• North Country Primitive


Originally published December 11, 2018

I’m very much enjoying the new wave of post-American Primitive artists doing the rounds at the moment: musicians who are taking the classic steel-strung guitar sounds of Fahey, Basho, Lang et al and using them as a springboard from which to dive into new and varied rivers of sound. Andrew Weathers has been ploughing this furrow for a good few years; Dylan Golden Aycock and M. Mucci are both regular dabblers; Elkhorn have added to the pot by spiralling off into cosmic fingerstyle psychedelia.

To this band of forward voyagers, we must now add Los Angeles based, New York native Jeremy Hurewitz, who releases music as Rootless, with previous albums on Experimedia and Cabin Floor Esoterica. His fourth outing, All That’s Left is a Desert, is his first for Austin, Texas-based Aural Canyon, a label hitherto more associated with modular synth and deep drone - which is, of course, in itself a fine and beauteous thing. Jeremy’s music dovetails neatly with the Aural Canyon aesthetic, not just because of the occasional hazily ambient passage, such as you might find towards the end of his astonishing magnum opus ‘Last Man Standing’, but because this is revelatory, immersive music.

Rootless arguably has a retooled new age vibe: not the wafty, overly-mannered new age muzak of popular cliche, but the real deal: organic mind and body music for deep listening and high times. The touchstone here is very early Windham Hill, a label founded, if we recall, by William Ackerman, himself a rather fine fingerstyle player whose debut, In Search of the Turtle’s Navel, paid sly homage to Fahey. It’s all circles within circles round these parts. The beautiful, insinuating urgency of ‘Self Contained’ is the strongest evidence for this allegation, a bubbling, eddying track that gathers momentum as it races downstream, until it resolves itself in a field recording of waves lapping on shingle.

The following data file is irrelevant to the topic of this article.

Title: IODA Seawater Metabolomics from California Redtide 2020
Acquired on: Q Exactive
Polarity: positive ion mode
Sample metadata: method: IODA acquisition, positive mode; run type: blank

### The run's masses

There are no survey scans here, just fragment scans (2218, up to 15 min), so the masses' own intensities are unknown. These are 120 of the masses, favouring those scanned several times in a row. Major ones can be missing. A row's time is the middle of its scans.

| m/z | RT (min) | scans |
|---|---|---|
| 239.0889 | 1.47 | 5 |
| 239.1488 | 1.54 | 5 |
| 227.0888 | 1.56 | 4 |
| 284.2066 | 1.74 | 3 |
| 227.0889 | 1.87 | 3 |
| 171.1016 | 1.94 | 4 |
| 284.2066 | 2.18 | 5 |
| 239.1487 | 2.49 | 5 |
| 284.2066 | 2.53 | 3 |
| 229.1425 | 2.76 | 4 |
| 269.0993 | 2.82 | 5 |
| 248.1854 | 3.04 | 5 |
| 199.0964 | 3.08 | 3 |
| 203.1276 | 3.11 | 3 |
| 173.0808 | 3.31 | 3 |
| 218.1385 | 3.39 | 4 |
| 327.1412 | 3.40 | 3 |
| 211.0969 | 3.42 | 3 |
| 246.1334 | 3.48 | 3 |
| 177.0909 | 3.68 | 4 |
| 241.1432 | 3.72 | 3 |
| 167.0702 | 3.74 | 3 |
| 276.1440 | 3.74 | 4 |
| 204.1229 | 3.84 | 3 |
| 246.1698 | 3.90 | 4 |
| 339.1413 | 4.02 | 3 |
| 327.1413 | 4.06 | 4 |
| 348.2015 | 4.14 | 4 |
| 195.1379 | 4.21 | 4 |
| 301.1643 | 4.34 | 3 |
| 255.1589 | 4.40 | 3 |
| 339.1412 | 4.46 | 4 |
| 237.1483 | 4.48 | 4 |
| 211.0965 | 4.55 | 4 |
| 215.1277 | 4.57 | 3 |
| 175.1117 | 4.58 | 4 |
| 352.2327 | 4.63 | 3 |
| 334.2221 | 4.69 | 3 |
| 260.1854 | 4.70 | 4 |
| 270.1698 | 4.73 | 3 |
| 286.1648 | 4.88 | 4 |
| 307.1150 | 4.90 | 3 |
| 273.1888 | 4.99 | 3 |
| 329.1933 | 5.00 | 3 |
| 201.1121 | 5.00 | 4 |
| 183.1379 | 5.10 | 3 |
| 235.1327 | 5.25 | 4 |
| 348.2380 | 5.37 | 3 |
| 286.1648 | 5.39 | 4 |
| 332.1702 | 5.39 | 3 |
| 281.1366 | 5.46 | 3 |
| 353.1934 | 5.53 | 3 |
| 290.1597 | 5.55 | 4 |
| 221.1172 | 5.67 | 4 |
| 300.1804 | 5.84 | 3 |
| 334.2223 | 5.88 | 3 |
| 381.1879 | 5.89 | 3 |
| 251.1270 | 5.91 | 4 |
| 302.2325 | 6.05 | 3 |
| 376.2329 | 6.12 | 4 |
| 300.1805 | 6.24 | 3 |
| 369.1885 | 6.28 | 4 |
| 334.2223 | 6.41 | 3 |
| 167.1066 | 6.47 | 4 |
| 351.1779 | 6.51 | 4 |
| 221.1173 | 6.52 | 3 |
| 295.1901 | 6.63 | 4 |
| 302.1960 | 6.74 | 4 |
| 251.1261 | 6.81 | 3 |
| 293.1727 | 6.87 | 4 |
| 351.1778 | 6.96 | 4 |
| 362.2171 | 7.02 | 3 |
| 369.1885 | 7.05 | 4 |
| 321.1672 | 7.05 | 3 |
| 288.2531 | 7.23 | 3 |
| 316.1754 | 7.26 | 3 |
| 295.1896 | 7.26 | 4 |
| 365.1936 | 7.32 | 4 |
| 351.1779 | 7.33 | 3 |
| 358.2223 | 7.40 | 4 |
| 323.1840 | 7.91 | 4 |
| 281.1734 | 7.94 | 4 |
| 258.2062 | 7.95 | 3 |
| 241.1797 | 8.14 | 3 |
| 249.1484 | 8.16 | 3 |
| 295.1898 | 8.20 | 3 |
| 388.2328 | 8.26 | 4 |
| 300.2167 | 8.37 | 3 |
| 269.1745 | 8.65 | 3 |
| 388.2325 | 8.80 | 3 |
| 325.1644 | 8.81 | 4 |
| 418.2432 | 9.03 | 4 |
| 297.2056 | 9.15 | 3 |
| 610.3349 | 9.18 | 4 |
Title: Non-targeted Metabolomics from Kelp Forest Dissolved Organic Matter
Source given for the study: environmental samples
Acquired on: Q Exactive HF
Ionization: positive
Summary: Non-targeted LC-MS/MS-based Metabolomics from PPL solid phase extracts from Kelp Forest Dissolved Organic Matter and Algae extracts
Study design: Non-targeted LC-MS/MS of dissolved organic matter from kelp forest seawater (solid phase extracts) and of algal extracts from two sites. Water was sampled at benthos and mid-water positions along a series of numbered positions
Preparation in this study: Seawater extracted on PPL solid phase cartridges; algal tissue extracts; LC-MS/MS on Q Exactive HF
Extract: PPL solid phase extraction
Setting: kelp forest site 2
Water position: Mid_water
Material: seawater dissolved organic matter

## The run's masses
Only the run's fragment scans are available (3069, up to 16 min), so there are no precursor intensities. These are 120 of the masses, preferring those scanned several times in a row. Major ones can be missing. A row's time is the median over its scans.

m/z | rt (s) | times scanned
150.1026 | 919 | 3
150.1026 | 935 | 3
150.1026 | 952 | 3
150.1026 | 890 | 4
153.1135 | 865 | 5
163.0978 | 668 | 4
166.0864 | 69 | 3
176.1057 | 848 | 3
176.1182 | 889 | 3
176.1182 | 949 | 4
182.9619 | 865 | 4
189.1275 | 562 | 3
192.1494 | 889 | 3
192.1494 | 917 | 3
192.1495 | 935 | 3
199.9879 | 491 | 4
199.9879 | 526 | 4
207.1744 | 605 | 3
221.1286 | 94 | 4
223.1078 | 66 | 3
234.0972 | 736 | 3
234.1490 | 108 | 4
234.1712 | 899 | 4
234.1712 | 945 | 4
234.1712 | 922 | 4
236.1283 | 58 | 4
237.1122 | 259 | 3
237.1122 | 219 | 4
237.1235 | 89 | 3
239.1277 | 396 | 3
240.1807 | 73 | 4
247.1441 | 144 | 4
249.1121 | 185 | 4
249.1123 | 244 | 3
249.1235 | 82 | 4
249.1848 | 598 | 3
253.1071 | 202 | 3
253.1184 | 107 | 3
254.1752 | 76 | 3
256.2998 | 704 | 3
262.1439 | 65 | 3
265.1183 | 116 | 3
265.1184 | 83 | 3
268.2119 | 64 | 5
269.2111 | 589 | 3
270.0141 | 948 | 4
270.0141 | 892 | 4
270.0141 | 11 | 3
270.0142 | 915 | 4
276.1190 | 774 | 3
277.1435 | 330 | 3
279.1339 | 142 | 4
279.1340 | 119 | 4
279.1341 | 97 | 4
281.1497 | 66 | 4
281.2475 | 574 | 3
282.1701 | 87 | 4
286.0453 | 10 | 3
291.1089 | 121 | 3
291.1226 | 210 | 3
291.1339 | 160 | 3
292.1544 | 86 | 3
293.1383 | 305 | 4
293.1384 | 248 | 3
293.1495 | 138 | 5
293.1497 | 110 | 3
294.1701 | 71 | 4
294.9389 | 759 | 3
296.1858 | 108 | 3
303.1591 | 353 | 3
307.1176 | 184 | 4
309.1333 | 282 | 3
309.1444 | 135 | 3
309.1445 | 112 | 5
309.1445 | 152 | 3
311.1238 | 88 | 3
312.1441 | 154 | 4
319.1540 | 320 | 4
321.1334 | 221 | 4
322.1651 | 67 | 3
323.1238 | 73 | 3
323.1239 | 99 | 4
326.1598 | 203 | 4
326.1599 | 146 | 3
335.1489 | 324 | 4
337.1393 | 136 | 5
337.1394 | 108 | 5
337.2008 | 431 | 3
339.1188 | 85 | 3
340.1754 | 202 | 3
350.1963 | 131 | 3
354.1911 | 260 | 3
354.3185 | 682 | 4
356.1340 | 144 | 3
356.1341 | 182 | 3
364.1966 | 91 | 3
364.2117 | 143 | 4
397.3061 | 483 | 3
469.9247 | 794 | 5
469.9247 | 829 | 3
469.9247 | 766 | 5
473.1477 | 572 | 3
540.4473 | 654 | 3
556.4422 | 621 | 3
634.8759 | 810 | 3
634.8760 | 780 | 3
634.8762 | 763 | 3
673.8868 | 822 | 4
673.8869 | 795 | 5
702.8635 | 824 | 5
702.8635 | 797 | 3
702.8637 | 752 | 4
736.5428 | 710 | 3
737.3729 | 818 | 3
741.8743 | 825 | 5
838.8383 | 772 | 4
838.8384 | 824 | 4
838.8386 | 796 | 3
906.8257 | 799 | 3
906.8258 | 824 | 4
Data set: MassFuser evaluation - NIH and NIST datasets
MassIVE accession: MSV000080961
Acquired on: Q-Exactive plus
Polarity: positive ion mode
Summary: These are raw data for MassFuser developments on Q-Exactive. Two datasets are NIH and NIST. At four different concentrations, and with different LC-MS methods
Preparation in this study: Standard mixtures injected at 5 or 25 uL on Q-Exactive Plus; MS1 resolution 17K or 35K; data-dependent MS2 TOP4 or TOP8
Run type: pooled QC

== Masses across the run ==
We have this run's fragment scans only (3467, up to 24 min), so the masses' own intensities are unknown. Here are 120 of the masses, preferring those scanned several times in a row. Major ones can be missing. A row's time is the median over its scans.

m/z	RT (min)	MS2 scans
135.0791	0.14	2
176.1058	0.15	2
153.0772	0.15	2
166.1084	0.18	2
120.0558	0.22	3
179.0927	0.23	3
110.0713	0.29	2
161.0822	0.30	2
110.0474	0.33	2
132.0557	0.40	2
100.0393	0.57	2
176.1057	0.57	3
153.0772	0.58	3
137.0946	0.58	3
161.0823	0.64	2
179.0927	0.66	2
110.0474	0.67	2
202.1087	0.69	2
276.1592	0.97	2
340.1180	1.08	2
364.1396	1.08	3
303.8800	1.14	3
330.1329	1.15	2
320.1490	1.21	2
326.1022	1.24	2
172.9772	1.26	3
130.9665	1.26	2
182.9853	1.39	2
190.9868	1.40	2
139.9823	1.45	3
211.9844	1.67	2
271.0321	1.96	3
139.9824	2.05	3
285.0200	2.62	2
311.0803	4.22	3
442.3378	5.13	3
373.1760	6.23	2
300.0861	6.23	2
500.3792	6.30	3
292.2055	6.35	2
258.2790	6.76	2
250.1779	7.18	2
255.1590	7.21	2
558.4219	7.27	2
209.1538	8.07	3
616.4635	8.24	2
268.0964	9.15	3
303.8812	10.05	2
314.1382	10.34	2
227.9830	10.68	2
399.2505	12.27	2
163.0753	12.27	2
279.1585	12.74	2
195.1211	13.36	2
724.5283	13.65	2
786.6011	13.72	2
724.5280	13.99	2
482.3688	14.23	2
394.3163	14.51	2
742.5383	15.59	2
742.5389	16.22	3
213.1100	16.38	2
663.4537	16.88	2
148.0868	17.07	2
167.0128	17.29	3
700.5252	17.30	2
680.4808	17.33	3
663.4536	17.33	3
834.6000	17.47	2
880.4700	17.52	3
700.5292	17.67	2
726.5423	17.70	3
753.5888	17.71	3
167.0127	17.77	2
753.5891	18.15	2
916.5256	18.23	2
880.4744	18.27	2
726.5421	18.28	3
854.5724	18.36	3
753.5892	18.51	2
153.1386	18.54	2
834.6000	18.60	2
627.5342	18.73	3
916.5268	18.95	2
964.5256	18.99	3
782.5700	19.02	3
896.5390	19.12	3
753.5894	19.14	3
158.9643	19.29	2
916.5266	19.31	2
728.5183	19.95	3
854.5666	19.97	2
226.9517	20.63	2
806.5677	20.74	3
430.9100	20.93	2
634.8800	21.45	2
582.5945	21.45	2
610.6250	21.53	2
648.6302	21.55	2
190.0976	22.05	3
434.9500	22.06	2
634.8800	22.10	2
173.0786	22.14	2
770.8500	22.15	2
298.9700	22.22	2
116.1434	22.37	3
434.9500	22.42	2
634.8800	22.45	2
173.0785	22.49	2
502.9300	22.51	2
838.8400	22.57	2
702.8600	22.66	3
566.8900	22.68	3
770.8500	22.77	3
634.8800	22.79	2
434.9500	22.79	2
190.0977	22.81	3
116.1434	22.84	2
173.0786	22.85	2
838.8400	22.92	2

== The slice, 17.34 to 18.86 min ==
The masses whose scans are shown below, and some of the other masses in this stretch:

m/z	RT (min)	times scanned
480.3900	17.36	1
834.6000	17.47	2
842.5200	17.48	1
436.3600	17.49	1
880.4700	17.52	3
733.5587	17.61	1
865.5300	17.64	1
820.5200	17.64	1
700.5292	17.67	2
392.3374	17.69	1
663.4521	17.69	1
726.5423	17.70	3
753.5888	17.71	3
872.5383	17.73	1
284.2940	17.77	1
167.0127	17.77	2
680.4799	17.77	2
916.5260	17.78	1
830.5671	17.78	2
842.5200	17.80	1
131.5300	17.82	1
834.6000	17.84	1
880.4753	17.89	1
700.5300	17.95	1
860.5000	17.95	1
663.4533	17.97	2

This is far from mere unreconstructed new age redux, however. The American Primitive thing is there - and nudging more towards Basho than Fahey, particularly on the most straightforward offering, ‘The Third Man’- but when it comes to the guitar lineage, the man Jeremy identifies as a key influence, the mighty Sir Richard Bishop, looms large: not so much in the playing itself, though that is there, but in a shared dedication to a roving, questing, borderless eclecticism, that might take in psychedelic folk, improvised music, Middle Eastern tropes and found sounds - as exemplified by closer ‘Within from Without’, an ominous nocturnal hymn that is transformed into a quietly blissful evocation of early morning.

The other influence at play, particularly deliciously and most pertinently, is the avant jazz inflections of the Chicago school of post-post rock. This flag is nailed to the mast from the off: opener ‘Perimeter’, which, ironically, is an outright refusal to accept any such thing, quickly shifts from a shimmering solo guitar warm-up to full-on Don Cherry-style multikulti organic jazz, with stuttering percussion and keaning flute provided by Kevin Shea and Matt Nelson, who prove themselves to be sympathetic foils to Jeremy throughout.

This is music that exists - but is not trapped - in a spider’s web of influences, all of which have been spun before, but which are now recalibrated with a fresh zeal and a wide-open mind. One of the strengths of the album is that it is almost impossible to second guess where a particular track will go from the clues given in the opening few bars. You can happily file this album alongside Sir Richard Bishop; you even can file it next to your favourite American Primitive heroes, especially those with form for experimentation: but the revelation for me is that you can also file it alongside Jeff Parker, Jamie Branch and Nicole Mitchell. Incredibly, Rootless have made one of the best jazz albums of 2018.